Emirates Airlines 11 hour late arrival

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Jun 17, 2019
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We travelled via Emirates from Ft Lauderdale to Dubai, then to Delhi, and then on to Kathmandu, spending several days in each city. The outbound travel was fair. The return trip was disastrous. Our Emirates flight from Kathmandu to Dubai, via a code share (EK2156) with FlyDubai on April 29, departed Kathmandu more than an hour late. Once aboard, the pilot announced the aircraft would be making an unscheduled stop in Lucknow, India, for fuel. No explanation given, but they knew they would have to stop for fuel when the flight landed in Kathmandu.

This raised eyebrows, and I calculated we would be more than 3 hours late in to Dubai, and our nearly 4 hour layover in Dubai for our nonstop to Ft Lauderdale (EK213) was dwindling to a precious few minutes. We landed in Dubai at 1:25 AM on April 30, and it was too late to make the connection for the Ft Lauderdale flight. Because of the time of day, there was only a very small staff at the FlyDubai connections/customer service desk, and their first response was to try to get seats on the next EK213 flight to Fort Lauderdale the next day.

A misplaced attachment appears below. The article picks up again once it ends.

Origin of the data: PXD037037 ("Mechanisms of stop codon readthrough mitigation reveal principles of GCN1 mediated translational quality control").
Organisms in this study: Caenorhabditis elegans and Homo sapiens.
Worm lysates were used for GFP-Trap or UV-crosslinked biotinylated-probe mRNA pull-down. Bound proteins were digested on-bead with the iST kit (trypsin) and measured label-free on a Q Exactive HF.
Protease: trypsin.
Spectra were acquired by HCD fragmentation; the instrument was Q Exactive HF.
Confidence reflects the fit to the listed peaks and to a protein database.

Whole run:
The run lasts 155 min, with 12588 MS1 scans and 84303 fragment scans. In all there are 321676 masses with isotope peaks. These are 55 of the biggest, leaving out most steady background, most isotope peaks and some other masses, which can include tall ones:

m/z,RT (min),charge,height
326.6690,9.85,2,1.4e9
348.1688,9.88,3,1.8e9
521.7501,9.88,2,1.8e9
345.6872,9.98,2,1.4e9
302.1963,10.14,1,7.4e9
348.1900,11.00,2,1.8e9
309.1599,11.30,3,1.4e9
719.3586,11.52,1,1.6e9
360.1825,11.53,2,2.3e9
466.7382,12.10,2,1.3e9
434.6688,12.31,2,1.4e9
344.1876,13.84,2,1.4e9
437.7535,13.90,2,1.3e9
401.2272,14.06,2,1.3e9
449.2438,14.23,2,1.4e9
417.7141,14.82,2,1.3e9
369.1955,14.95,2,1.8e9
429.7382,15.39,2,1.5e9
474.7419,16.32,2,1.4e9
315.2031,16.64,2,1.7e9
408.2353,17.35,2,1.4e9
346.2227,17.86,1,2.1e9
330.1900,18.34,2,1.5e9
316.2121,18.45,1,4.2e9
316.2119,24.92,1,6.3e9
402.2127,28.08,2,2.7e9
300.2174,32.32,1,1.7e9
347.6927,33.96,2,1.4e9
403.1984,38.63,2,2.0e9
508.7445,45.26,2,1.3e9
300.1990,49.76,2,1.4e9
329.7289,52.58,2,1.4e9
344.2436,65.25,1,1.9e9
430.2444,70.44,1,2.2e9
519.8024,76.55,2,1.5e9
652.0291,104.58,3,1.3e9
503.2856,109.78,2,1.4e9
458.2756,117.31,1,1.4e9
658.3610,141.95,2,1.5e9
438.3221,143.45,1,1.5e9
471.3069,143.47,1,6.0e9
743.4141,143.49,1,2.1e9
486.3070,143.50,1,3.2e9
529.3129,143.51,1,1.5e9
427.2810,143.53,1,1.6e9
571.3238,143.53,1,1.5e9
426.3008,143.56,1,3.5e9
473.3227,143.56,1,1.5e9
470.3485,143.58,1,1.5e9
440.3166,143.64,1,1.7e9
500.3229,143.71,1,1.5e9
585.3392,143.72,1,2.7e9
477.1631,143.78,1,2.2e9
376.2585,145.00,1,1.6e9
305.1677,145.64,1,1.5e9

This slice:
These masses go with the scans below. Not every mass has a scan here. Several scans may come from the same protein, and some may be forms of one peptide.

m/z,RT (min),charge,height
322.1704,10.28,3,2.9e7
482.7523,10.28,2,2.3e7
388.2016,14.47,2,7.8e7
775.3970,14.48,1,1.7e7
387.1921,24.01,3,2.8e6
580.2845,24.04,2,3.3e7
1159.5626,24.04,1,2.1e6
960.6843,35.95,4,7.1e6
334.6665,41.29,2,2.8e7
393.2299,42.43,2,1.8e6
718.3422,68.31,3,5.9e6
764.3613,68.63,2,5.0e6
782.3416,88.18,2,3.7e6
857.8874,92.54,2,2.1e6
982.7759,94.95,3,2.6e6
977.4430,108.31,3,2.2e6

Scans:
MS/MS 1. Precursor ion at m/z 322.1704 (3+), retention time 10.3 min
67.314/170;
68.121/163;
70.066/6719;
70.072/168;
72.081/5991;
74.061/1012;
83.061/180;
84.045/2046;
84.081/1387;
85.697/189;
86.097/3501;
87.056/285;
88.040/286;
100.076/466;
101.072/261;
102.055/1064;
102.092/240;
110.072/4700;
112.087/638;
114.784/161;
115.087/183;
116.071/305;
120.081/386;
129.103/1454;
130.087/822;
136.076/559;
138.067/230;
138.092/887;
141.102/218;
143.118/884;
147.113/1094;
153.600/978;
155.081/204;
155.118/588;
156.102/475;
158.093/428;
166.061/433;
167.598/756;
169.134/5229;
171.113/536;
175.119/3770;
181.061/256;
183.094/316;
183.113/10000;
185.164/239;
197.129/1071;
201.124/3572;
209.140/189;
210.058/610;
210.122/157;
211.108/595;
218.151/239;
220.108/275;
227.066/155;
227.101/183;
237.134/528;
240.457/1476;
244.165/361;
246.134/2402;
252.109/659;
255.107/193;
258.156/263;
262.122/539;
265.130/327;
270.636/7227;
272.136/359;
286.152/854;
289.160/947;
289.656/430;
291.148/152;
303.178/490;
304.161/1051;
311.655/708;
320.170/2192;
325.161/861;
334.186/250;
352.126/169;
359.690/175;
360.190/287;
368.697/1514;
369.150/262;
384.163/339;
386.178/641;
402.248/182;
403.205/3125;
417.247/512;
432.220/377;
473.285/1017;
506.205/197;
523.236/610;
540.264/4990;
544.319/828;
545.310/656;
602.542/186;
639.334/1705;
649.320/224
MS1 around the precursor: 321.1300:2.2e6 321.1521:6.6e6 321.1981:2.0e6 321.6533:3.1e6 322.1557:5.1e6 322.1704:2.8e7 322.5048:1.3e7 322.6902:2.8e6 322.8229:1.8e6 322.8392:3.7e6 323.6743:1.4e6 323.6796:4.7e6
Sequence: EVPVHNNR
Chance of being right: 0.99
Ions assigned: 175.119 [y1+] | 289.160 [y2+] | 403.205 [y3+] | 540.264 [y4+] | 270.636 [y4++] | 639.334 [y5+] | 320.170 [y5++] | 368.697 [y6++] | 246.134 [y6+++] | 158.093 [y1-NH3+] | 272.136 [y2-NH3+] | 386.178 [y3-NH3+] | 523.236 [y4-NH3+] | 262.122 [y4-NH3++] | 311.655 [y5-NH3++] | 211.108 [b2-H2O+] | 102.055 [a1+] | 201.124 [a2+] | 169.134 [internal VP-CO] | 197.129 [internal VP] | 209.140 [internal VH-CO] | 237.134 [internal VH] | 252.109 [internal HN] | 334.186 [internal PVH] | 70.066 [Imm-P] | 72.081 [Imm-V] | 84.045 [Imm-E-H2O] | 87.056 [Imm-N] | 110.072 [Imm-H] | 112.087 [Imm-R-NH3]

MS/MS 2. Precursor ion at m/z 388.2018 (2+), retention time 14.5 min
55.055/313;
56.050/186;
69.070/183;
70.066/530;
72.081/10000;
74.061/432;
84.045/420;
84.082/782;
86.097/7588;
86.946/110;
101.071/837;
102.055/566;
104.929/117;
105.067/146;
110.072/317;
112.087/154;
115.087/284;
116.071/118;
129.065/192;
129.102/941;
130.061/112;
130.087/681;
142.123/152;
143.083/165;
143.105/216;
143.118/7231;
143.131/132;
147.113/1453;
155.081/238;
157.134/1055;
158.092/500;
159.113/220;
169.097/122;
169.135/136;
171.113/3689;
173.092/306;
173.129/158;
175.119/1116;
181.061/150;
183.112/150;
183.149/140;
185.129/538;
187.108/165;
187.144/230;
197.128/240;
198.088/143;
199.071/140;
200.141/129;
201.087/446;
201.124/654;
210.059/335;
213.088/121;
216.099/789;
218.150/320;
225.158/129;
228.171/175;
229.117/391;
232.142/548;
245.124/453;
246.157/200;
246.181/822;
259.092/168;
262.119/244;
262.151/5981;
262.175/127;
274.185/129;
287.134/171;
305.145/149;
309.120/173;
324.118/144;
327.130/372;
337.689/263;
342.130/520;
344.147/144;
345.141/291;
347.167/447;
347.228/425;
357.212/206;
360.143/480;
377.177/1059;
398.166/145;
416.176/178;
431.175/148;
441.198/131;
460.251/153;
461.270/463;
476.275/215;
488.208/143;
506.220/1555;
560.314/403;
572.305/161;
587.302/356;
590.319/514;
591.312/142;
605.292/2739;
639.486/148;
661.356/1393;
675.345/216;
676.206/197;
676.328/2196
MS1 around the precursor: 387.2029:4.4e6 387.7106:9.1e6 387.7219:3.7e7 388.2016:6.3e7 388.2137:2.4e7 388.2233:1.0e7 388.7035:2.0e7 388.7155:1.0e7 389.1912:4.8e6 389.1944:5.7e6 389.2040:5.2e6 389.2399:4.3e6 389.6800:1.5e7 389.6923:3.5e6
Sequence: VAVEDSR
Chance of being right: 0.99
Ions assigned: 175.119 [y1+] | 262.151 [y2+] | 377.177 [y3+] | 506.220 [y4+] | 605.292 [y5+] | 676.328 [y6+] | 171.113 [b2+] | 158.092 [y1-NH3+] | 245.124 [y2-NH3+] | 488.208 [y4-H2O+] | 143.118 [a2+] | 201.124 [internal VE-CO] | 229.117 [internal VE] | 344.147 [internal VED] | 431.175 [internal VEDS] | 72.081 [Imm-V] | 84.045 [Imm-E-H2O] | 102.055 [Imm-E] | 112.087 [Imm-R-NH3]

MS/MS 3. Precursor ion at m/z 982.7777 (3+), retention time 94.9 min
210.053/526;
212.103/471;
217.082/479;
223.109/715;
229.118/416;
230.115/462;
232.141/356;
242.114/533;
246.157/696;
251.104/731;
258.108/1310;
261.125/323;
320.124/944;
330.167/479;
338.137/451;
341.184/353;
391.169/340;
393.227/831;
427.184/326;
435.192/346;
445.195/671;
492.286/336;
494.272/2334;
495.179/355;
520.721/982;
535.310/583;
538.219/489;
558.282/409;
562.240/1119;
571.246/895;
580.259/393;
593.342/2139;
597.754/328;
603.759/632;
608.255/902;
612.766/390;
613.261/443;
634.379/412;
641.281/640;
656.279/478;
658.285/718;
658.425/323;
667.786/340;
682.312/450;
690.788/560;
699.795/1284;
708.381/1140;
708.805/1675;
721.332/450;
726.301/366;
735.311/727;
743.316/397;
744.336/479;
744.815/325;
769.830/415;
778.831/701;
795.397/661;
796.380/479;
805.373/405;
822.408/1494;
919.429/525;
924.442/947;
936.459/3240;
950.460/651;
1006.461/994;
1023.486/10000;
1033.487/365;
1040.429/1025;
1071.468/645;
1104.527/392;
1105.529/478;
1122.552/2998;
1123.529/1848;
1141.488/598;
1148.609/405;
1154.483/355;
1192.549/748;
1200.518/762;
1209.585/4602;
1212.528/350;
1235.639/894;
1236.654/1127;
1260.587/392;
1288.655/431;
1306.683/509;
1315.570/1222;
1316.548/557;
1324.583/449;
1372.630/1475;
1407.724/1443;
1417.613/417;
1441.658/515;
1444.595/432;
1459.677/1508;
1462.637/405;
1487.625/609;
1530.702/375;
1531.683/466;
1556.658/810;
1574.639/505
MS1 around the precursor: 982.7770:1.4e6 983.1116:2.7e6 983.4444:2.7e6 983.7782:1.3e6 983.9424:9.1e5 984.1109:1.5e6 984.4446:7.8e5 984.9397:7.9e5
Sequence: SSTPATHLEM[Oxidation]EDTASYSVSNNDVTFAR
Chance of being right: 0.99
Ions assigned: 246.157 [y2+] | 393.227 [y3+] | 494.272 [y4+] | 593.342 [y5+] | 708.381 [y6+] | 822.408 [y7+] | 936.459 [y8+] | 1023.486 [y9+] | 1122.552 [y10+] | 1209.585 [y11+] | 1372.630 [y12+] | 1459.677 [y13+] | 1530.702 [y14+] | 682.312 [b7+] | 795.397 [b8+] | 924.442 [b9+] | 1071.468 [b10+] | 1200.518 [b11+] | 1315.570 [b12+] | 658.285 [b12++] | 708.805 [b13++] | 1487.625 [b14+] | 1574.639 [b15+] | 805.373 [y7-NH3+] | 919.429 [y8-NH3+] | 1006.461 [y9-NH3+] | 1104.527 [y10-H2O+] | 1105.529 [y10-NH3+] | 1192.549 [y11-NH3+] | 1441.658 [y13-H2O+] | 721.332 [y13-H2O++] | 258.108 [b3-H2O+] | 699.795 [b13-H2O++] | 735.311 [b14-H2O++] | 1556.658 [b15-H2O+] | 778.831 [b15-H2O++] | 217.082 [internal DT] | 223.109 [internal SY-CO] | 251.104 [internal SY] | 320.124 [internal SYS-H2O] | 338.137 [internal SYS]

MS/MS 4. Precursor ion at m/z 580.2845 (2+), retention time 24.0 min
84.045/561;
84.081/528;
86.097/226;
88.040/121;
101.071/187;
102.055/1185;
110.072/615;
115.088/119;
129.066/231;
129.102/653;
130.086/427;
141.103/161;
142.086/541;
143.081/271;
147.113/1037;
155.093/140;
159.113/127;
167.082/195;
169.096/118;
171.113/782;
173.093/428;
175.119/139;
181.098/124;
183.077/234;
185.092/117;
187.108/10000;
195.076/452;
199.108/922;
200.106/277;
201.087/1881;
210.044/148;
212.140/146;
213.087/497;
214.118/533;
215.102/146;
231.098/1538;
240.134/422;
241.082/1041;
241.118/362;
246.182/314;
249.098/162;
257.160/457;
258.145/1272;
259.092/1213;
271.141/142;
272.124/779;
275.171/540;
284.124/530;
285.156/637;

We asked if there was any other way, and after FlyDubai personnel made a few calls, we were re-booked on Emirates flight EK237 departing at 8:05 AM on the 30th of April – not to FLL but to Boston, with a connection to FLL via another code share (EK 6151) on Jet Blue. This got us to FFL at nearly 8PM – 11 hours later than our original schedule. When all this occurred, our Emirates frequent flyer number and our Global Entry numbers were lost in the shuffle, and we were very surprised our luggage made it.